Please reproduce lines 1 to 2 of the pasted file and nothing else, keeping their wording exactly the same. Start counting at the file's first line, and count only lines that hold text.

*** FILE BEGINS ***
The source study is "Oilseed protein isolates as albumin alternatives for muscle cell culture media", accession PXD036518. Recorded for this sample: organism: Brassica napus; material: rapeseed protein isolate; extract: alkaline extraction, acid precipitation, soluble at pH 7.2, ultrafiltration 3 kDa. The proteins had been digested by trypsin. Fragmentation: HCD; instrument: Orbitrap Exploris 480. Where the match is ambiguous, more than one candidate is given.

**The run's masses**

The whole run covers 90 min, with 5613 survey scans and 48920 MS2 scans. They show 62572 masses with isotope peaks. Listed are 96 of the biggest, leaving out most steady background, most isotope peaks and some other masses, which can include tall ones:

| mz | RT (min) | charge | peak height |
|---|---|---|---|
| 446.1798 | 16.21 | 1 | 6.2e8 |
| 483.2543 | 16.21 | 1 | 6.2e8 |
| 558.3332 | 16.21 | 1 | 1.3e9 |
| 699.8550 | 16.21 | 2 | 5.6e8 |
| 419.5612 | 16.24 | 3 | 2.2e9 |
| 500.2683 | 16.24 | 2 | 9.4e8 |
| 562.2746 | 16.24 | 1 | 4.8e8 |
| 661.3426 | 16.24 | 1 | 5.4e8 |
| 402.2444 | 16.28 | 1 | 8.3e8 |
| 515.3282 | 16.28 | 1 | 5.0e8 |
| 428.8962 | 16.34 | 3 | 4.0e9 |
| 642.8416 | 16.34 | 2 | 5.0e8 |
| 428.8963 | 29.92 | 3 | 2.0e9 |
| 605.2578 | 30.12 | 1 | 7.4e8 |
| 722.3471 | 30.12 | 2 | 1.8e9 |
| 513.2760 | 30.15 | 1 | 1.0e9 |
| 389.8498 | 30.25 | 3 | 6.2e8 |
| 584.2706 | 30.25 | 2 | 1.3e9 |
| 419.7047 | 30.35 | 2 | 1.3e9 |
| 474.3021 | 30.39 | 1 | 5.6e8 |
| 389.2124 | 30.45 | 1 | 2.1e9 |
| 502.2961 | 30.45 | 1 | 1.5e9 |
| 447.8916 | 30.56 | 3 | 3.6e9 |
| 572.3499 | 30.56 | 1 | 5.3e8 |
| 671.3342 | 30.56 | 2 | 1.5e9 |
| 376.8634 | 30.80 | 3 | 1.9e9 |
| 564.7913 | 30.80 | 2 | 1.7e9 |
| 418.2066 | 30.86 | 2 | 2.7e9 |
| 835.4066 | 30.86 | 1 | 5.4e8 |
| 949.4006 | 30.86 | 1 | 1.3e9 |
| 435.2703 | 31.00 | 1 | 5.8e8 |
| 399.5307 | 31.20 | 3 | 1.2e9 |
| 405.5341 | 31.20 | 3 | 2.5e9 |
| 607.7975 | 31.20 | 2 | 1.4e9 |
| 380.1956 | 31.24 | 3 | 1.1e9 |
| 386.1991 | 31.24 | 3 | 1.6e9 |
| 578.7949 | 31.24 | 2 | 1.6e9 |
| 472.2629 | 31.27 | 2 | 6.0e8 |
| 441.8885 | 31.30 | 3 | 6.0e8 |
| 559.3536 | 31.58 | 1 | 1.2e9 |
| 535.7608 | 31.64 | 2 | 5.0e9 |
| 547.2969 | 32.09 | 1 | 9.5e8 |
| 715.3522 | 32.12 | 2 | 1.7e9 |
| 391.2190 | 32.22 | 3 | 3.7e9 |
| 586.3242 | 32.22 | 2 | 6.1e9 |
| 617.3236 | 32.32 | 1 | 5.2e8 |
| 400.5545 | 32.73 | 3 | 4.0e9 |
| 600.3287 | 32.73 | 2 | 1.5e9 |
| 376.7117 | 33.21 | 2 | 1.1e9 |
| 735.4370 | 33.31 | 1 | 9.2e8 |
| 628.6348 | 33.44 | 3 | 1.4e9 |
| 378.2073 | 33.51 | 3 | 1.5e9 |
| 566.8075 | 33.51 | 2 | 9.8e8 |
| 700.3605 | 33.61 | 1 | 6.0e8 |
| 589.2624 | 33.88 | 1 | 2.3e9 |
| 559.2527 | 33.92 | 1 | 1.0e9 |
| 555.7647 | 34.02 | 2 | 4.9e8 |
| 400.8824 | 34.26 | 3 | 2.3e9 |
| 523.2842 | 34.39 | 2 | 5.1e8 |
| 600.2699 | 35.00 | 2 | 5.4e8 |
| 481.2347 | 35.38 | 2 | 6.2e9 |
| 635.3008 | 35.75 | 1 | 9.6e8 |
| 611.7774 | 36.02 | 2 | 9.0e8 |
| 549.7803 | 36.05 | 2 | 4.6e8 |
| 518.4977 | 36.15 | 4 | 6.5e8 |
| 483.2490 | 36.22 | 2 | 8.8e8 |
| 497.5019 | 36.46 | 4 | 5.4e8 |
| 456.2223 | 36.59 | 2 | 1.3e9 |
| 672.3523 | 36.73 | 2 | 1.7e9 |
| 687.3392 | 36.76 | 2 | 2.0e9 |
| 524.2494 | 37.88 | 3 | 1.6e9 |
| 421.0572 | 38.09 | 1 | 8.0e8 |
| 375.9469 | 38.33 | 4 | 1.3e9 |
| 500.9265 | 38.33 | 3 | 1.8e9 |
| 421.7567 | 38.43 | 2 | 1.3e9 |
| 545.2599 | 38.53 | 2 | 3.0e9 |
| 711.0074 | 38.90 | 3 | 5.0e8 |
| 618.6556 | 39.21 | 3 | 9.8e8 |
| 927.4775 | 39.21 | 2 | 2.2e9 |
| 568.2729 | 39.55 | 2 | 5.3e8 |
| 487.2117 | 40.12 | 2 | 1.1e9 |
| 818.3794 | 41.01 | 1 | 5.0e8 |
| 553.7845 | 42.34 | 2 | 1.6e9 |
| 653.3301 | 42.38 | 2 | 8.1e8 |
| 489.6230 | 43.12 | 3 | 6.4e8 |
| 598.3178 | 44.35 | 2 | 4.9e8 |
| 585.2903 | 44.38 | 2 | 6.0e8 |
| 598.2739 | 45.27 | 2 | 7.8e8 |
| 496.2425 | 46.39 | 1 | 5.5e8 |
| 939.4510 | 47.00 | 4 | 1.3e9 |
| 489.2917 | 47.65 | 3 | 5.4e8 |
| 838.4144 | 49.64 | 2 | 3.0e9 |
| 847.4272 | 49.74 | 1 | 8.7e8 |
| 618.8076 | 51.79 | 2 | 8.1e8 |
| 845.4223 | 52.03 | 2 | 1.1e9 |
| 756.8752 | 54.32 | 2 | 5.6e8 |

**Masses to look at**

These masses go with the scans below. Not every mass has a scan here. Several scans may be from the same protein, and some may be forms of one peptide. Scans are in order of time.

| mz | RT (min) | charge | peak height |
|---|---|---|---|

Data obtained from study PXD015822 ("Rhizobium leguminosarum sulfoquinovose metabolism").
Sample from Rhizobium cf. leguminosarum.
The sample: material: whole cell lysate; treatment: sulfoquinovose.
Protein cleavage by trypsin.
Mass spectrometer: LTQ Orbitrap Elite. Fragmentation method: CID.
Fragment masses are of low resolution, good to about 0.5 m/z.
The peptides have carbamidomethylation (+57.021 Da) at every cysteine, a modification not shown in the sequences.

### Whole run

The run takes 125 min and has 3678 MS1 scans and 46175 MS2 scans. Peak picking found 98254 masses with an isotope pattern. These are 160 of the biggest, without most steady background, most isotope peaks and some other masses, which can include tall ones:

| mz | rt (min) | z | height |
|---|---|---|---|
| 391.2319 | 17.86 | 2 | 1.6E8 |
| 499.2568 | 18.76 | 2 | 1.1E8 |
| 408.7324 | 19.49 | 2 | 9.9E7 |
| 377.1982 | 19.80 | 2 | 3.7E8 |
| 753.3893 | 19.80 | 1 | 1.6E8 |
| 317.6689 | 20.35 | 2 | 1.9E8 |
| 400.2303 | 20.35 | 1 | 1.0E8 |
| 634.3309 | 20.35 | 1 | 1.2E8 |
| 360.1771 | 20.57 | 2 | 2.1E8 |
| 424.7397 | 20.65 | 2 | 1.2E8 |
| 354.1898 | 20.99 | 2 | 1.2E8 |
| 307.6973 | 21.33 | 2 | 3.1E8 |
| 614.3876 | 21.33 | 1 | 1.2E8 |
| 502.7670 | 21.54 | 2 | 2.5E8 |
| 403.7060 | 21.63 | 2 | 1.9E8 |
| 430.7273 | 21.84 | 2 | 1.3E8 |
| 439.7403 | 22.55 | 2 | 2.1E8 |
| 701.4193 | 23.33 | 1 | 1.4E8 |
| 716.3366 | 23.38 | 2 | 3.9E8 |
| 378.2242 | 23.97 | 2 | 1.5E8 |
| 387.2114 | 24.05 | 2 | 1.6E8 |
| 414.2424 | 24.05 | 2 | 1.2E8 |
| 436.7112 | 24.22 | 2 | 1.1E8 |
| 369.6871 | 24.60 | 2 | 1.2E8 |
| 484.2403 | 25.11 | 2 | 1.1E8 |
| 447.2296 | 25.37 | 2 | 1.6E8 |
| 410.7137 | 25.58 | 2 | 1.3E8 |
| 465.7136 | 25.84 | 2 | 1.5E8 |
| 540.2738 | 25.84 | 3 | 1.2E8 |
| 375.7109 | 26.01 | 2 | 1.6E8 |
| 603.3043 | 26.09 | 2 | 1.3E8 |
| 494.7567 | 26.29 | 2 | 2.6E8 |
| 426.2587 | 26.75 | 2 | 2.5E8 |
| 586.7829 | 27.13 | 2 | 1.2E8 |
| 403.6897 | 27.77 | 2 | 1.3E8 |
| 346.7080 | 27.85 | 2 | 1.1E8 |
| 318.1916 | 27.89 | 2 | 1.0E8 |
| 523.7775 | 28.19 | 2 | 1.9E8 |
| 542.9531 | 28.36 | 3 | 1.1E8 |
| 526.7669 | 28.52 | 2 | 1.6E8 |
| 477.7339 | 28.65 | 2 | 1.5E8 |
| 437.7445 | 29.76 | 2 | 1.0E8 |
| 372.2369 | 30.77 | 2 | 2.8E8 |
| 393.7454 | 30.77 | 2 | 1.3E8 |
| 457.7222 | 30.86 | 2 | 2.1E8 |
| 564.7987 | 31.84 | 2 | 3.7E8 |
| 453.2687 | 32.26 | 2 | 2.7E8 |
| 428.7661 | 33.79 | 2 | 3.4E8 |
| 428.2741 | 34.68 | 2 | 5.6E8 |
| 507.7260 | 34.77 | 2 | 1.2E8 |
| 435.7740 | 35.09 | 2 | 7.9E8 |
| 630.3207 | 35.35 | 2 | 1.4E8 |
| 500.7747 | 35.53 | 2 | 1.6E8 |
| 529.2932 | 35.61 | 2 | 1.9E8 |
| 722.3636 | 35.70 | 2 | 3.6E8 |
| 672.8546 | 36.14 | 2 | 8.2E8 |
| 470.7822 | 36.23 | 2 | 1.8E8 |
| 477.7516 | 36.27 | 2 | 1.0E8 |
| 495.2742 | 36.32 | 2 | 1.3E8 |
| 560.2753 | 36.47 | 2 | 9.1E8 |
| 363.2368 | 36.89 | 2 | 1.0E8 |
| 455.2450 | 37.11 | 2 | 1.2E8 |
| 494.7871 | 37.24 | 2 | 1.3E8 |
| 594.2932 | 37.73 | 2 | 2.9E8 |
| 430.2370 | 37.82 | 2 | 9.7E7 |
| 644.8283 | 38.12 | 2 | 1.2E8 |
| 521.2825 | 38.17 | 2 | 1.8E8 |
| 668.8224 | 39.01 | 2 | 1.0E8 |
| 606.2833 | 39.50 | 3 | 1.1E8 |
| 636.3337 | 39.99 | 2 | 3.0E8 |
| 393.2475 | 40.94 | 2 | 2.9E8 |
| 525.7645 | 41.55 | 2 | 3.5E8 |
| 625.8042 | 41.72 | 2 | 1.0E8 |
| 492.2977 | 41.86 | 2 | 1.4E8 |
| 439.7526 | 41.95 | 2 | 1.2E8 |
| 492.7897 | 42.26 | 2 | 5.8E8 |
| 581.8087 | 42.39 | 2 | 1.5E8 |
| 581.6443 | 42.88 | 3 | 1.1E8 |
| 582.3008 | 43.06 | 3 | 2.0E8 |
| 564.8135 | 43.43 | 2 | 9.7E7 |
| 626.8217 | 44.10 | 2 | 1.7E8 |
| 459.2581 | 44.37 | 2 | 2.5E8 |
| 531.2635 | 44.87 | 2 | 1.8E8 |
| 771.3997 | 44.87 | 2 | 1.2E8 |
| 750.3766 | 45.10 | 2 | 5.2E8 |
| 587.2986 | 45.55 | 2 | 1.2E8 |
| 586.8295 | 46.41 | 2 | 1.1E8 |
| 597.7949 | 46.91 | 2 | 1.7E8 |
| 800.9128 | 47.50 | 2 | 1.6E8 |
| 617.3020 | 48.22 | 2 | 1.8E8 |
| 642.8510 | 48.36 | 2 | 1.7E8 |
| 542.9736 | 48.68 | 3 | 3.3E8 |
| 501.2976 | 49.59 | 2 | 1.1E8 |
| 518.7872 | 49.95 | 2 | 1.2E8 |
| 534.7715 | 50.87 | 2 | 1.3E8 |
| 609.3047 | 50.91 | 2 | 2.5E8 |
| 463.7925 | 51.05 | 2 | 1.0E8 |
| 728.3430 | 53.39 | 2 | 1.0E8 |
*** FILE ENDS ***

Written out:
The source study is "Oilseed protein isolates as albumin alternatives for muscle cell culture media", accession PXD036518. Recorded for this sample: organism: Brassica napus; material: rapeseed protein isolate; extract: alkaline extraction, acid precipitation, soluble at pH 7.2, ultrafiltration 3 kDa. The proteins had been digested by trypsin. Fragmentation: HCD; instrument: Orbitrap Exploris 480. Where the match is ambiguous, more than one candidate is given.

**The run's masses**